LOS ANGELES — Six people were arrested in Australia on Thursday and Friday after U.S. investigators intercepted almost two tons of methamphetamine and other narcotics in Southern California bound for Australia, authorities in both countries said. It's believed to be the largest seizure of meth in U.S. history.
U.S. Customs and Border Protection said in a statement that the drugs, packed in three containers and concealed in what were labeled as loudspeakers, were intercepted at the Los Angeles/Long Beach seaport on Jan. 11.
The U.S. Department of Homeland Security and Australian Federal Police said two U.S. citizens and four Australian citizens were arrested on Thursday and Friday Australian time in the Australian states of Victoria and New South Wales.
Australian authorities said charges included possession and attempted importation of a commercial quantity of border-controlled drugs. They said search warrants were also executed in Canada, where investigators seized "a significant quantity of suspected proceeds of crime."
Authorities in both countries said it was the largest meth seizure in U.S. history — more than 3,800 pounds of methamphetamine, with an estimated street value of almost $1.3 billion Australian (about $900 million U.S.), as well as about 55 pounds of cocaine and about 11 pounds of heroin.
The meth alone would equal about 85 percent of all of the meth consumed in Victoria, Australia's second-most populous state, in the course of an entire year, according to figures provided by Jason Halls, the manager of Victoria operations for the Australian Criminal Intelligence Commission.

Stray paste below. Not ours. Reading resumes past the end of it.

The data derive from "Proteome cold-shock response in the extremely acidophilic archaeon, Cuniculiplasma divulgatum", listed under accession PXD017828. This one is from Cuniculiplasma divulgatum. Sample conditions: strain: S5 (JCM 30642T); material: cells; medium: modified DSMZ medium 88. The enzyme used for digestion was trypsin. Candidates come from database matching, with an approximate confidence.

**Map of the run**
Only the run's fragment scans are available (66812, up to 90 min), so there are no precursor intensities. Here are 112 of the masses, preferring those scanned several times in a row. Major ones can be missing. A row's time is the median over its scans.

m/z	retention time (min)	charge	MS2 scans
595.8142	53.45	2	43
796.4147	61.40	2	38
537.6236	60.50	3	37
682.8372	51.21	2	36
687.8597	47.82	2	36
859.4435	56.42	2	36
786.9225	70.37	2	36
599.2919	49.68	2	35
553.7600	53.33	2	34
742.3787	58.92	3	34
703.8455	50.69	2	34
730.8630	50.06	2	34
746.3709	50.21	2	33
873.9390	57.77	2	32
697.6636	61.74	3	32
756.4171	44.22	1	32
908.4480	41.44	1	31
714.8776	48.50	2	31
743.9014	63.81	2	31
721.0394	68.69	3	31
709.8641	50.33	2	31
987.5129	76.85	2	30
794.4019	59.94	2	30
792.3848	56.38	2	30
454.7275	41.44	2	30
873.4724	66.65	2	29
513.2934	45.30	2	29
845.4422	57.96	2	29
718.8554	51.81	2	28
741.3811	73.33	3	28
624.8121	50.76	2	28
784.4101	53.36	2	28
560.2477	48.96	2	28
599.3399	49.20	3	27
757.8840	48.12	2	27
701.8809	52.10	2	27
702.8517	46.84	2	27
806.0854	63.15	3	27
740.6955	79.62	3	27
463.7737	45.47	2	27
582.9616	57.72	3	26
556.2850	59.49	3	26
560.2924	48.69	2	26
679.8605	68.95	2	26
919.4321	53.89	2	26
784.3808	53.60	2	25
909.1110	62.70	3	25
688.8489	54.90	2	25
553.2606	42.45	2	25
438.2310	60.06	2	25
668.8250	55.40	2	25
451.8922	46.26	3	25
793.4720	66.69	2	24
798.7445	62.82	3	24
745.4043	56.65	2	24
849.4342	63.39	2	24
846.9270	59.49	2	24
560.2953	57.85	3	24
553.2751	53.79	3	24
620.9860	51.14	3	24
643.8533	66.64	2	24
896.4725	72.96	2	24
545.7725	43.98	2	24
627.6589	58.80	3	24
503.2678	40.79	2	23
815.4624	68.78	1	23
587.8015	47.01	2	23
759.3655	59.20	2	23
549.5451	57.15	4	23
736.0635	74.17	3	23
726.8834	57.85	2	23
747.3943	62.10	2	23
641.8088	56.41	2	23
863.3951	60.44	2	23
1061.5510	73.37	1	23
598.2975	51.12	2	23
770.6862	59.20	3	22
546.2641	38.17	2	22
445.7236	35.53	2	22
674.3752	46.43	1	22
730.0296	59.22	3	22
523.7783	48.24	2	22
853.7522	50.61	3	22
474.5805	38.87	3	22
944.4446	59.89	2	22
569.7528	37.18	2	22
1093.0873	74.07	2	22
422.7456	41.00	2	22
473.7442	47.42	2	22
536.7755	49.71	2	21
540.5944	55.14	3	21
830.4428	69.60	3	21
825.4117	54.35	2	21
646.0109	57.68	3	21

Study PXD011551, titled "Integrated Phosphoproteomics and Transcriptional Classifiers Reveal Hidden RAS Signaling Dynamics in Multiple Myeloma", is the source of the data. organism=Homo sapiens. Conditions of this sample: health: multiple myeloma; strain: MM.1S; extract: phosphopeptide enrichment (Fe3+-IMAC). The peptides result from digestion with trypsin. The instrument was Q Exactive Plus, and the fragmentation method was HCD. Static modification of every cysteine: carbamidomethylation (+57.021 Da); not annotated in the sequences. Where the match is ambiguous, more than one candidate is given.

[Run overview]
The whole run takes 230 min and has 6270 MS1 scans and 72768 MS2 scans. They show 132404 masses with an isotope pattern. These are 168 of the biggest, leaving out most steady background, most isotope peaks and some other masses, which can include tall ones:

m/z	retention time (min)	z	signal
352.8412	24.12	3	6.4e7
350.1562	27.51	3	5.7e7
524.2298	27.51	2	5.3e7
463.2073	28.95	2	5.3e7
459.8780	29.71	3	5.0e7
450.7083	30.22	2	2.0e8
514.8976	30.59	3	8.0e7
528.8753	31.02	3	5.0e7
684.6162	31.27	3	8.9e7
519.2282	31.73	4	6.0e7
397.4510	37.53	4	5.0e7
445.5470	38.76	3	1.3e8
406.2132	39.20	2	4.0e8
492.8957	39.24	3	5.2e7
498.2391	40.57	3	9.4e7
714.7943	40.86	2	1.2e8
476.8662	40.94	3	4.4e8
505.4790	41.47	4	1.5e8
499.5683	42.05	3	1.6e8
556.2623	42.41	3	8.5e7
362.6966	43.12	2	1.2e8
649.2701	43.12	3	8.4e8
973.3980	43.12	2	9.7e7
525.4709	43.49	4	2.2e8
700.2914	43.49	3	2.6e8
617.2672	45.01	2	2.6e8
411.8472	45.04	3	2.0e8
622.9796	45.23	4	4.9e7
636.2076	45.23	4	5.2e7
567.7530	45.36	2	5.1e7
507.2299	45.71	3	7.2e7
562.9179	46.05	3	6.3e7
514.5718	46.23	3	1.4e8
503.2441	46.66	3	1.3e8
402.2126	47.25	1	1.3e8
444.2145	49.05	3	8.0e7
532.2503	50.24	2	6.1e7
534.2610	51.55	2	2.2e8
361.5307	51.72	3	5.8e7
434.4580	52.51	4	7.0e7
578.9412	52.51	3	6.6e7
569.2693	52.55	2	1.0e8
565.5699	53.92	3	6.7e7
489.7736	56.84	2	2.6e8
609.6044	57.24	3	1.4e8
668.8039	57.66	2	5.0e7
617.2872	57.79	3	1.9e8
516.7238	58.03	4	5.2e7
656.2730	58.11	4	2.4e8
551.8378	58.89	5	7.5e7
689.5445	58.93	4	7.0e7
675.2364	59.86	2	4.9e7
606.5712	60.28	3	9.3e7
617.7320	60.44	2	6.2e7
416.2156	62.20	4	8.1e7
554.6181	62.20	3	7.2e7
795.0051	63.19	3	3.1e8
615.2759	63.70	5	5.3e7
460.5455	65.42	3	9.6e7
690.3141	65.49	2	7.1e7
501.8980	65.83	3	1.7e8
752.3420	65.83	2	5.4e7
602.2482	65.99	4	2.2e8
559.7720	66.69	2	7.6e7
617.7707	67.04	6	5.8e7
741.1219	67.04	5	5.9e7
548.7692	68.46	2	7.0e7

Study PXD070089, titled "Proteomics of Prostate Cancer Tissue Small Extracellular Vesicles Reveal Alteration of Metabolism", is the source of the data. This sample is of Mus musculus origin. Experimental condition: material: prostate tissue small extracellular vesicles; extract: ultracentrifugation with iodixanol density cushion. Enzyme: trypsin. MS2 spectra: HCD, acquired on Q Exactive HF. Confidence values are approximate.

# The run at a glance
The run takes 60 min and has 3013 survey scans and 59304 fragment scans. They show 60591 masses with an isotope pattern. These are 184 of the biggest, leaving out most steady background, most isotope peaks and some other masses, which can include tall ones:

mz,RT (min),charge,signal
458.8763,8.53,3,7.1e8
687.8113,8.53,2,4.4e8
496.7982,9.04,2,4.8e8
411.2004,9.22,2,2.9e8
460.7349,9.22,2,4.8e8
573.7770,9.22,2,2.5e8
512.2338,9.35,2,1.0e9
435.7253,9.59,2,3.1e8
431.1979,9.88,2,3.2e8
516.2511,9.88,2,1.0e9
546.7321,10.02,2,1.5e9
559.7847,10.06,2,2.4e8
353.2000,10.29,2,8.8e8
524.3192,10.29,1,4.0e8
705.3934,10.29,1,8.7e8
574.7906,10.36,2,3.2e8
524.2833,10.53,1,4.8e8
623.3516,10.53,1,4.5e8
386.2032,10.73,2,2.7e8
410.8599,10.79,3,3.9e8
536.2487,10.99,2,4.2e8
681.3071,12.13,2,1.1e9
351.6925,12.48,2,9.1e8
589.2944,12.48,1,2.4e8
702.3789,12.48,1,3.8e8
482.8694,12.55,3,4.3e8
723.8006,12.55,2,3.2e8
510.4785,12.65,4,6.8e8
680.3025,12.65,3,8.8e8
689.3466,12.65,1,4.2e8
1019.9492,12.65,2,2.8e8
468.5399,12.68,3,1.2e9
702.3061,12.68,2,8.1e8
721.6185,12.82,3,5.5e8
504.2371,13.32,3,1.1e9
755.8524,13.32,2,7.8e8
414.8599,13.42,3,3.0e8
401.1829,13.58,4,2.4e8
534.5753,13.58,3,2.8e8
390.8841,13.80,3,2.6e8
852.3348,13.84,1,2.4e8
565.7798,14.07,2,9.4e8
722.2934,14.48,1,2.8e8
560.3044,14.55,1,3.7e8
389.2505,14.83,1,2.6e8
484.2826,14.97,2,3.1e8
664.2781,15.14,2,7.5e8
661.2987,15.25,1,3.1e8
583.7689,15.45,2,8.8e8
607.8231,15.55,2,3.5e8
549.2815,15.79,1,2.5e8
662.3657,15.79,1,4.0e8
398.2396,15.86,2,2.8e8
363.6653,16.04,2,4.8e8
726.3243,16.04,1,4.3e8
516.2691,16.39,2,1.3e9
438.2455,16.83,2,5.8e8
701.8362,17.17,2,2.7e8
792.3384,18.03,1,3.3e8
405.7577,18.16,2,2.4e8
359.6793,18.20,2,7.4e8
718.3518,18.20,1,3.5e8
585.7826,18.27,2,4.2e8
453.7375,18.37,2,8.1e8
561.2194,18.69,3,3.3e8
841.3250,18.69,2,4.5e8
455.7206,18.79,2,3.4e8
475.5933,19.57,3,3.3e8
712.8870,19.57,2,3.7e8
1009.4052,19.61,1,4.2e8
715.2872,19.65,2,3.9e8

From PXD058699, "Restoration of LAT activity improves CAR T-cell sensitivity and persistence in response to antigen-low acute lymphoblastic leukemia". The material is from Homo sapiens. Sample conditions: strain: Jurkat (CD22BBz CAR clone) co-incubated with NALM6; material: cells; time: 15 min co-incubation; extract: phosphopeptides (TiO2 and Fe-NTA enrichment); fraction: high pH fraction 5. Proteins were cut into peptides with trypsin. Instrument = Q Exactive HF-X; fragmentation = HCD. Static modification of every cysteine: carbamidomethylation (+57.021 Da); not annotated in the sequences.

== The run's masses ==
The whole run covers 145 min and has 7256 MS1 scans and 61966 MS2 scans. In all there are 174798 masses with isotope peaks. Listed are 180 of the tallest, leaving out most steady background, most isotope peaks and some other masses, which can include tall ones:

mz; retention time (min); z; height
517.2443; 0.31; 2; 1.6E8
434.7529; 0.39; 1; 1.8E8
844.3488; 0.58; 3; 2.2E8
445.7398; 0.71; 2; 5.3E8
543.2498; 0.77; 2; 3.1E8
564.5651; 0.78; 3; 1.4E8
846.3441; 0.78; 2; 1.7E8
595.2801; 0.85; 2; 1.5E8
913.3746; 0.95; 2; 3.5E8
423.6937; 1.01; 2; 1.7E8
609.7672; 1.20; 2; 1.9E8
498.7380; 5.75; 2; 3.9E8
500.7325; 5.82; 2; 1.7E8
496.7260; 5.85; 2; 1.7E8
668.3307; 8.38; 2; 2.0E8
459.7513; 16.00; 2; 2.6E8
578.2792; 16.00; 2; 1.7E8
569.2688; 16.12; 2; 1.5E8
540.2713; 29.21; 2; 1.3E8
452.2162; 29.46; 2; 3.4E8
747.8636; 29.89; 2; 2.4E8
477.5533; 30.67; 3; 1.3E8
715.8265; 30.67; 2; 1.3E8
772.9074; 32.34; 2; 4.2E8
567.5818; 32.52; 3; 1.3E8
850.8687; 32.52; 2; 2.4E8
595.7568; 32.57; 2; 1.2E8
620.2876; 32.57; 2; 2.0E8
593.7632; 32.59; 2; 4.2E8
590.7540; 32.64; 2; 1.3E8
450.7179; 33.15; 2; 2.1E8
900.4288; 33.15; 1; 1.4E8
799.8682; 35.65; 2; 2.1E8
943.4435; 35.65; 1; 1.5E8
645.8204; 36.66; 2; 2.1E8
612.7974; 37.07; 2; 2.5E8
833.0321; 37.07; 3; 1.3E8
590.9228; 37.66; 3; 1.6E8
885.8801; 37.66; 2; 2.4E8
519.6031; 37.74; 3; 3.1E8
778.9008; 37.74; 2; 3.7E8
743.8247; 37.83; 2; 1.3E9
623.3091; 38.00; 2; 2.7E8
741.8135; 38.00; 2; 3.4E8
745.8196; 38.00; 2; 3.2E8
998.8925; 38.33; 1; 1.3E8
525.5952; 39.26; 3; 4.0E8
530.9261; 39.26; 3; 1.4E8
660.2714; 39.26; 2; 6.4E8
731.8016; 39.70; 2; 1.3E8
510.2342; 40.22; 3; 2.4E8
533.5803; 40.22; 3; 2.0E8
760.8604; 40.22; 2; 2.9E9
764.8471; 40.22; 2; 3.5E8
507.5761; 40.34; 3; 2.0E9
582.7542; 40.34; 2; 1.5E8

The seizure "will have a huge effect on the illicit drug market,” Halls said.
The investigation, dubbed Operation Hoth (the site of a Rebel base in the "Star Wars" movies), began when the Victorian Joint Organized Crime Task Force alerted special agents in DHS's Homeland Security Investigations division about a planned large-scale importation of drugs by a drug smuggling group in California, Australian police said.
The investigation eventually expanded to include the U.S. Drug Enforcement Administration; the Coast Guard; Los Angeles, Long Beach and Los Angeles port police; and the Los Angeles and Orange County sheriff's departments, CBP said.
"By stopping this, we have ensured criminals will not profit from the immense pain these drugs would have caused our community," said Bruce Hill, the Australian Federal Police's assistant commissioner for organized crime.
“If this shipment had made Australian streets it equates to something like 17 million hits of ice. We have averted a tsunami of ice to Australia."
"This is a serious warning. We now believe that Mexican cartels are actively targeting Australia."
Chief Superintendent Keith Finn, head of the Federal Serious and Organized Crime Unit of the Royal Canadian Mounted Police in British Columbia, said the interception was large enough to put a noticeable dent in the meth market worldwide.
"A seizure such as this not only helps protect the country to which the shipment was destined but has a positive impact on the international market as a whole," Finn said.